An aside which is relevant to your inquiry. I have my shop setup in a corner at work, our chemist is the founder of the company and also my mentor, he encourages me to have outside hobbies for those times when work has me stumped. He also appreciates my ability to machine things for our lab as well as our production machines in less time and for less cost than farming it out. As a result of his style of management he offered to pay to have the bed of my large Polamco lathe reground at the companies expense. It turns out I've saved them quite a bit of money with my little shop. Anyway we touched on a chemical coating for the bed once finished, like turcite etc. He suggested perhaps we engineer our own as a learning experience and during that conversation PTFE was brought up by him several times so I know he understands the chemistry.

Me I'm just a lab tech, turned salesperson who's had the immense benefit of learning to compound coatings and adhesives under his tutelage.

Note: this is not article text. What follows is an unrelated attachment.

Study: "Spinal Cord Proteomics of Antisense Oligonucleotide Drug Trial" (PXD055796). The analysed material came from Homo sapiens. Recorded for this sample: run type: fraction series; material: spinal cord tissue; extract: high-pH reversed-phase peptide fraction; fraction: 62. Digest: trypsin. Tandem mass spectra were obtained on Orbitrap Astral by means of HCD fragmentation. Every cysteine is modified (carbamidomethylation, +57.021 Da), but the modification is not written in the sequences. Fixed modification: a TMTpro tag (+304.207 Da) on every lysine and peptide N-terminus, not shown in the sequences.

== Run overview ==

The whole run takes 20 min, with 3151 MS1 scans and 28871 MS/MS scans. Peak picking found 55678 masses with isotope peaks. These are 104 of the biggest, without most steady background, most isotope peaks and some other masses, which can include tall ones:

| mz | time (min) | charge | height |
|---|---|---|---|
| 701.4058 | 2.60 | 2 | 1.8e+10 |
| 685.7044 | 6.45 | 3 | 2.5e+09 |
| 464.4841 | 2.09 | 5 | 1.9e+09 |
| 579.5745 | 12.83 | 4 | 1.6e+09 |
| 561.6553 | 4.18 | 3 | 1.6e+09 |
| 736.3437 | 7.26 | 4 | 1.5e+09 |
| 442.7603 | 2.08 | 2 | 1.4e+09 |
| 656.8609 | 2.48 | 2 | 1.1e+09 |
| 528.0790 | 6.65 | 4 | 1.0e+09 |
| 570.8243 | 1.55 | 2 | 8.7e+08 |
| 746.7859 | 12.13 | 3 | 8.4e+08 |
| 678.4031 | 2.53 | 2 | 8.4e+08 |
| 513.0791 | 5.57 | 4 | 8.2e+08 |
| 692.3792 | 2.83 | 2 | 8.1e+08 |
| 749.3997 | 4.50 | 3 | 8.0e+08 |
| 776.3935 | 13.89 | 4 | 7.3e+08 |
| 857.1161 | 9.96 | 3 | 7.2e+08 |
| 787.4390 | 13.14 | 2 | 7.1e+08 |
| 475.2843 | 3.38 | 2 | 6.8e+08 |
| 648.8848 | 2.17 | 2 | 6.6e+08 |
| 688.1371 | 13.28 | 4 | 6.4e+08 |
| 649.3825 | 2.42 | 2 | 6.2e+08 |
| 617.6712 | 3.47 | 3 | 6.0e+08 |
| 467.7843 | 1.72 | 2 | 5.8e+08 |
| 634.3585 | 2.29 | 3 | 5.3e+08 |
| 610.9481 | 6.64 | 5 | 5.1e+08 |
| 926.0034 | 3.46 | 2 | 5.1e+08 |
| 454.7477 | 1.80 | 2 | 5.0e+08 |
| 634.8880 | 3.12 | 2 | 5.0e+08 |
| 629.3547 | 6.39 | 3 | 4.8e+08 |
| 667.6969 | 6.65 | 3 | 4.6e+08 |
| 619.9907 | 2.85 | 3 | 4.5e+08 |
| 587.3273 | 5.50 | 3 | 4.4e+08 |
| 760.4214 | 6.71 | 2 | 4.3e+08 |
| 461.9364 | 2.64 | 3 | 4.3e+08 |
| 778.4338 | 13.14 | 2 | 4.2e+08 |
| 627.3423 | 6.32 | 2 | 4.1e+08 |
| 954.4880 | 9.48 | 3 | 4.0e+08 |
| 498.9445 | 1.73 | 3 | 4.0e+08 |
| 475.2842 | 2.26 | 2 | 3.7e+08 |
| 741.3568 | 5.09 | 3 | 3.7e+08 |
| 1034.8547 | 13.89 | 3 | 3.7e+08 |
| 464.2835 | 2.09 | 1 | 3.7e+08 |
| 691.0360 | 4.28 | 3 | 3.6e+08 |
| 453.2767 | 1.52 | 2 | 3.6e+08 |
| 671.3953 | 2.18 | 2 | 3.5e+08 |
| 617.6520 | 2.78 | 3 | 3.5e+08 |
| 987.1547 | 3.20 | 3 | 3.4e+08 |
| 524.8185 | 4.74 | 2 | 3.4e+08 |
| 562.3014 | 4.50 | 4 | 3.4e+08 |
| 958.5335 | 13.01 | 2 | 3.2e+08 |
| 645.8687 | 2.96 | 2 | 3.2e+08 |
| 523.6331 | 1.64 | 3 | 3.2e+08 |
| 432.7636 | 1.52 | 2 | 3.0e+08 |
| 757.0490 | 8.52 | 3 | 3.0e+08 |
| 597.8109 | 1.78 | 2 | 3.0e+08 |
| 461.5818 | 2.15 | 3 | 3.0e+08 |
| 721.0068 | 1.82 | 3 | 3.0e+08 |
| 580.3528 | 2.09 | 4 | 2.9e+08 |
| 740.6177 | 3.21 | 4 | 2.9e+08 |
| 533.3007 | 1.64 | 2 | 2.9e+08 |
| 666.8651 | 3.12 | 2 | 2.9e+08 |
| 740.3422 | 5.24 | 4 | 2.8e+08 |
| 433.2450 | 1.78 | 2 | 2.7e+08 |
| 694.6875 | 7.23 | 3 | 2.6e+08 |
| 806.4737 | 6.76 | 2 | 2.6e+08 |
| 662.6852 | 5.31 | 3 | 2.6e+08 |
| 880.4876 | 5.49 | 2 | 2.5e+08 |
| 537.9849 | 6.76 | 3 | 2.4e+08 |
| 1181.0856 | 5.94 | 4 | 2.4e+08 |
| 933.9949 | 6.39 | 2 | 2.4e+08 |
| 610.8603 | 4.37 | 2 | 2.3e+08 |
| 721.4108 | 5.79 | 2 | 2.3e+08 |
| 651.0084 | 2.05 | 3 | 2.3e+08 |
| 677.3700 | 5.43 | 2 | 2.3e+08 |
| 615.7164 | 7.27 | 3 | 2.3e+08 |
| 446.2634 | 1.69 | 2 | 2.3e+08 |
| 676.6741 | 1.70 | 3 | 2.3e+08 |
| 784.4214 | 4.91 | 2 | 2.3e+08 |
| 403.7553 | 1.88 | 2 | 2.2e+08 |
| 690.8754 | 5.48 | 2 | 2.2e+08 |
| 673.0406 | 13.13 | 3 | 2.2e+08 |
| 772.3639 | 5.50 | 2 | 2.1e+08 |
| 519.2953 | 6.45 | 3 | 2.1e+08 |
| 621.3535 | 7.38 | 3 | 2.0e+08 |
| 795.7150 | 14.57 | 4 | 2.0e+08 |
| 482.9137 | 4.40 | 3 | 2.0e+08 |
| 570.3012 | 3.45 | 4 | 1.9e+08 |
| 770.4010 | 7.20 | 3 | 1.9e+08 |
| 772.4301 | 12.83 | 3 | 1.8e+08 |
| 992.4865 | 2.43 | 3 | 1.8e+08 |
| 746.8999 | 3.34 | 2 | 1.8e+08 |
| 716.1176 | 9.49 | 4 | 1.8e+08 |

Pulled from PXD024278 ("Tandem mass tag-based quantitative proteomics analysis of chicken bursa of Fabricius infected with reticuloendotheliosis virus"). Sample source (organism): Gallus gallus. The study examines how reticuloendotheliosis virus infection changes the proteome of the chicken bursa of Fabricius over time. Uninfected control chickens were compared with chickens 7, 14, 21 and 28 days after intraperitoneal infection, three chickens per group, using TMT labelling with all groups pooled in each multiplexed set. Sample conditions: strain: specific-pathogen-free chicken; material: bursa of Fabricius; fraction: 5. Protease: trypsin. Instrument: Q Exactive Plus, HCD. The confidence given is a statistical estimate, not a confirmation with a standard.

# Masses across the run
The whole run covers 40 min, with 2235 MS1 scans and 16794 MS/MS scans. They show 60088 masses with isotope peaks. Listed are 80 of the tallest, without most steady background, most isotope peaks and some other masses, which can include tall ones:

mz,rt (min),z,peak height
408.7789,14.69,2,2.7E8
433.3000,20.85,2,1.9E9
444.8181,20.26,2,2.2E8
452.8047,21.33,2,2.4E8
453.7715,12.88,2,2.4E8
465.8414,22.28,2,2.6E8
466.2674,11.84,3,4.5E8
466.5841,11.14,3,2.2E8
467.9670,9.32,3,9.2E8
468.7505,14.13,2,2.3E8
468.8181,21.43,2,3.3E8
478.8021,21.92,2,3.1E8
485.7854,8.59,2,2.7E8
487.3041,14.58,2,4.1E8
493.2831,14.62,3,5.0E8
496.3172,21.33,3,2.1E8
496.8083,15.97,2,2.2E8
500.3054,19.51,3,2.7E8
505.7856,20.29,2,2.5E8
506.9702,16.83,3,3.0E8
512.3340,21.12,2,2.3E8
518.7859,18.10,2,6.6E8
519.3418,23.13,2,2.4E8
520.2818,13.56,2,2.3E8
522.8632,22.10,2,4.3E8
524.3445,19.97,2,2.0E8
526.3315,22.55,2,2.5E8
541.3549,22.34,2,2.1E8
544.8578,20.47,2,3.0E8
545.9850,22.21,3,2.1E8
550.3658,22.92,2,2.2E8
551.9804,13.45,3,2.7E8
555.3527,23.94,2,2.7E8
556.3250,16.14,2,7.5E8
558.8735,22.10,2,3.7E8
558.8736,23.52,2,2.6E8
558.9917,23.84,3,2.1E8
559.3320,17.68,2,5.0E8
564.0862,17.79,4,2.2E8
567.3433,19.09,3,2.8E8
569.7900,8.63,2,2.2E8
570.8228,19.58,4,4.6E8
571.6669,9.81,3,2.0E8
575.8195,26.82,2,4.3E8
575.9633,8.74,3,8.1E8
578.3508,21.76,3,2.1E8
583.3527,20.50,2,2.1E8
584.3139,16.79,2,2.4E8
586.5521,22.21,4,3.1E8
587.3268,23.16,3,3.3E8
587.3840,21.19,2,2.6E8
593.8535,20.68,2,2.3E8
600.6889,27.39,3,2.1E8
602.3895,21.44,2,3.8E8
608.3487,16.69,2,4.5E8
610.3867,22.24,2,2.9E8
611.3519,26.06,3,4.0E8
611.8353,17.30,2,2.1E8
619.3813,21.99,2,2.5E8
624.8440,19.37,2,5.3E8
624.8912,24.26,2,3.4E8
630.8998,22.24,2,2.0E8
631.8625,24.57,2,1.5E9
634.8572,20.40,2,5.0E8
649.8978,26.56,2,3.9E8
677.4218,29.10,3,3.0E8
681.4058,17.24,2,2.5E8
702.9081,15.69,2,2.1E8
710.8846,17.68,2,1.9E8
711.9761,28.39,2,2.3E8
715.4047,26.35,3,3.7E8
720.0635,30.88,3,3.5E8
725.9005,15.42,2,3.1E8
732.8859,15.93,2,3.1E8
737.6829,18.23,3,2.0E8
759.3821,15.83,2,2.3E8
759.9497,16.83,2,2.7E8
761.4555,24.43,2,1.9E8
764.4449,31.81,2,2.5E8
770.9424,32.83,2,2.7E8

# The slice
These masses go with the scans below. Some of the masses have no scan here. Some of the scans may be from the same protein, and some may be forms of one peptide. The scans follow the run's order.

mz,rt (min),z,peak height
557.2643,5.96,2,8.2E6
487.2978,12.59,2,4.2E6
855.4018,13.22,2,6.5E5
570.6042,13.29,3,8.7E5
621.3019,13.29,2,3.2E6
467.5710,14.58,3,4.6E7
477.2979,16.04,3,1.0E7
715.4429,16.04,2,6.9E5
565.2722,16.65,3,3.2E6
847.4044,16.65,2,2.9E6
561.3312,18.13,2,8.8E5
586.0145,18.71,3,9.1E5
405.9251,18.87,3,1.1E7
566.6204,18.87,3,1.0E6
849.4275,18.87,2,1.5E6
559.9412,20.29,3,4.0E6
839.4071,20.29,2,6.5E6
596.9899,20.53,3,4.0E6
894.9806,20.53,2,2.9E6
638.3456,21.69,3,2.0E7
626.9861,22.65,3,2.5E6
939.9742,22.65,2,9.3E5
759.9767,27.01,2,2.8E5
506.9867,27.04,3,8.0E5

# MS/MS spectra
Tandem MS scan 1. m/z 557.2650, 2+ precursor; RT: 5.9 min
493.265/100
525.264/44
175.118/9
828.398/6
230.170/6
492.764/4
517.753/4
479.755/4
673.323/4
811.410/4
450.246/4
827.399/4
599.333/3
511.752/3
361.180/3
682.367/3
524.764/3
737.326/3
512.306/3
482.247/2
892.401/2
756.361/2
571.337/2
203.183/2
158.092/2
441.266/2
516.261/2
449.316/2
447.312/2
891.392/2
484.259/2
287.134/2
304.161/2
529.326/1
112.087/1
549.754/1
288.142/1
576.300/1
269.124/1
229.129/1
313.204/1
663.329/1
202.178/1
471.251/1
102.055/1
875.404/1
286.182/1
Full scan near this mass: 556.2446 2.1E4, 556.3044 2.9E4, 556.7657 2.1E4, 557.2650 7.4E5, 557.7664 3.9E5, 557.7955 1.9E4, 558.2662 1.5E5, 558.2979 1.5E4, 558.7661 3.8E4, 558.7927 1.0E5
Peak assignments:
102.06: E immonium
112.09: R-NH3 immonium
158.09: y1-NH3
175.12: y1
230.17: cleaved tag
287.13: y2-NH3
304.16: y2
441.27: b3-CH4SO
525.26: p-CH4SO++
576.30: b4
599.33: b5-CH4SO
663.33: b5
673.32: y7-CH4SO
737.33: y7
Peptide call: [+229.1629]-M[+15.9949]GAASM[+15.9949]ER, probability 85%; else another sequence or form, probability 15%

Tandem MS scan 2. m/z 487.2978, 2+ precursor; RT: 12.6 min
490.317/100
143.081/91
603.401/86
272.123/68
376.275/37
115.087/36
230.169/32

rsr911
10-24-2006, 12:57 AM
Check here:

http://www2.dupont.com/Teflon_Industrial/en_US/products/product_by_name/teflon_ptfe/aqueous.html

I like this one, good for metal adhesion:

http://www2.dupont.com/Teflon_Industrial/en_US/assets/downloads/h58352.pdf

Todd Tolhurst
10-24-2006, 08:52 AM
Perhaps they don't wish to mention it. It might discourage people from buying the product for cleaning. You could ask them.

Here's the response from DuPont's North American Distributor, Micro Care:

Return-Path: <marke@microcare.com>
Subject: Re: Technical information regarding Vertrel solvents
Date: Tue, 24 Oct 2006 08:41:06 -0400
Message-ID: <DFE6CCAD1BD9D347B822551C743E26358CDD01@ibm235.mcc. com>
Thread-Topic: Technical information regarding Vertrel solvents
From: "Ed Mark" <marke@microcare.com>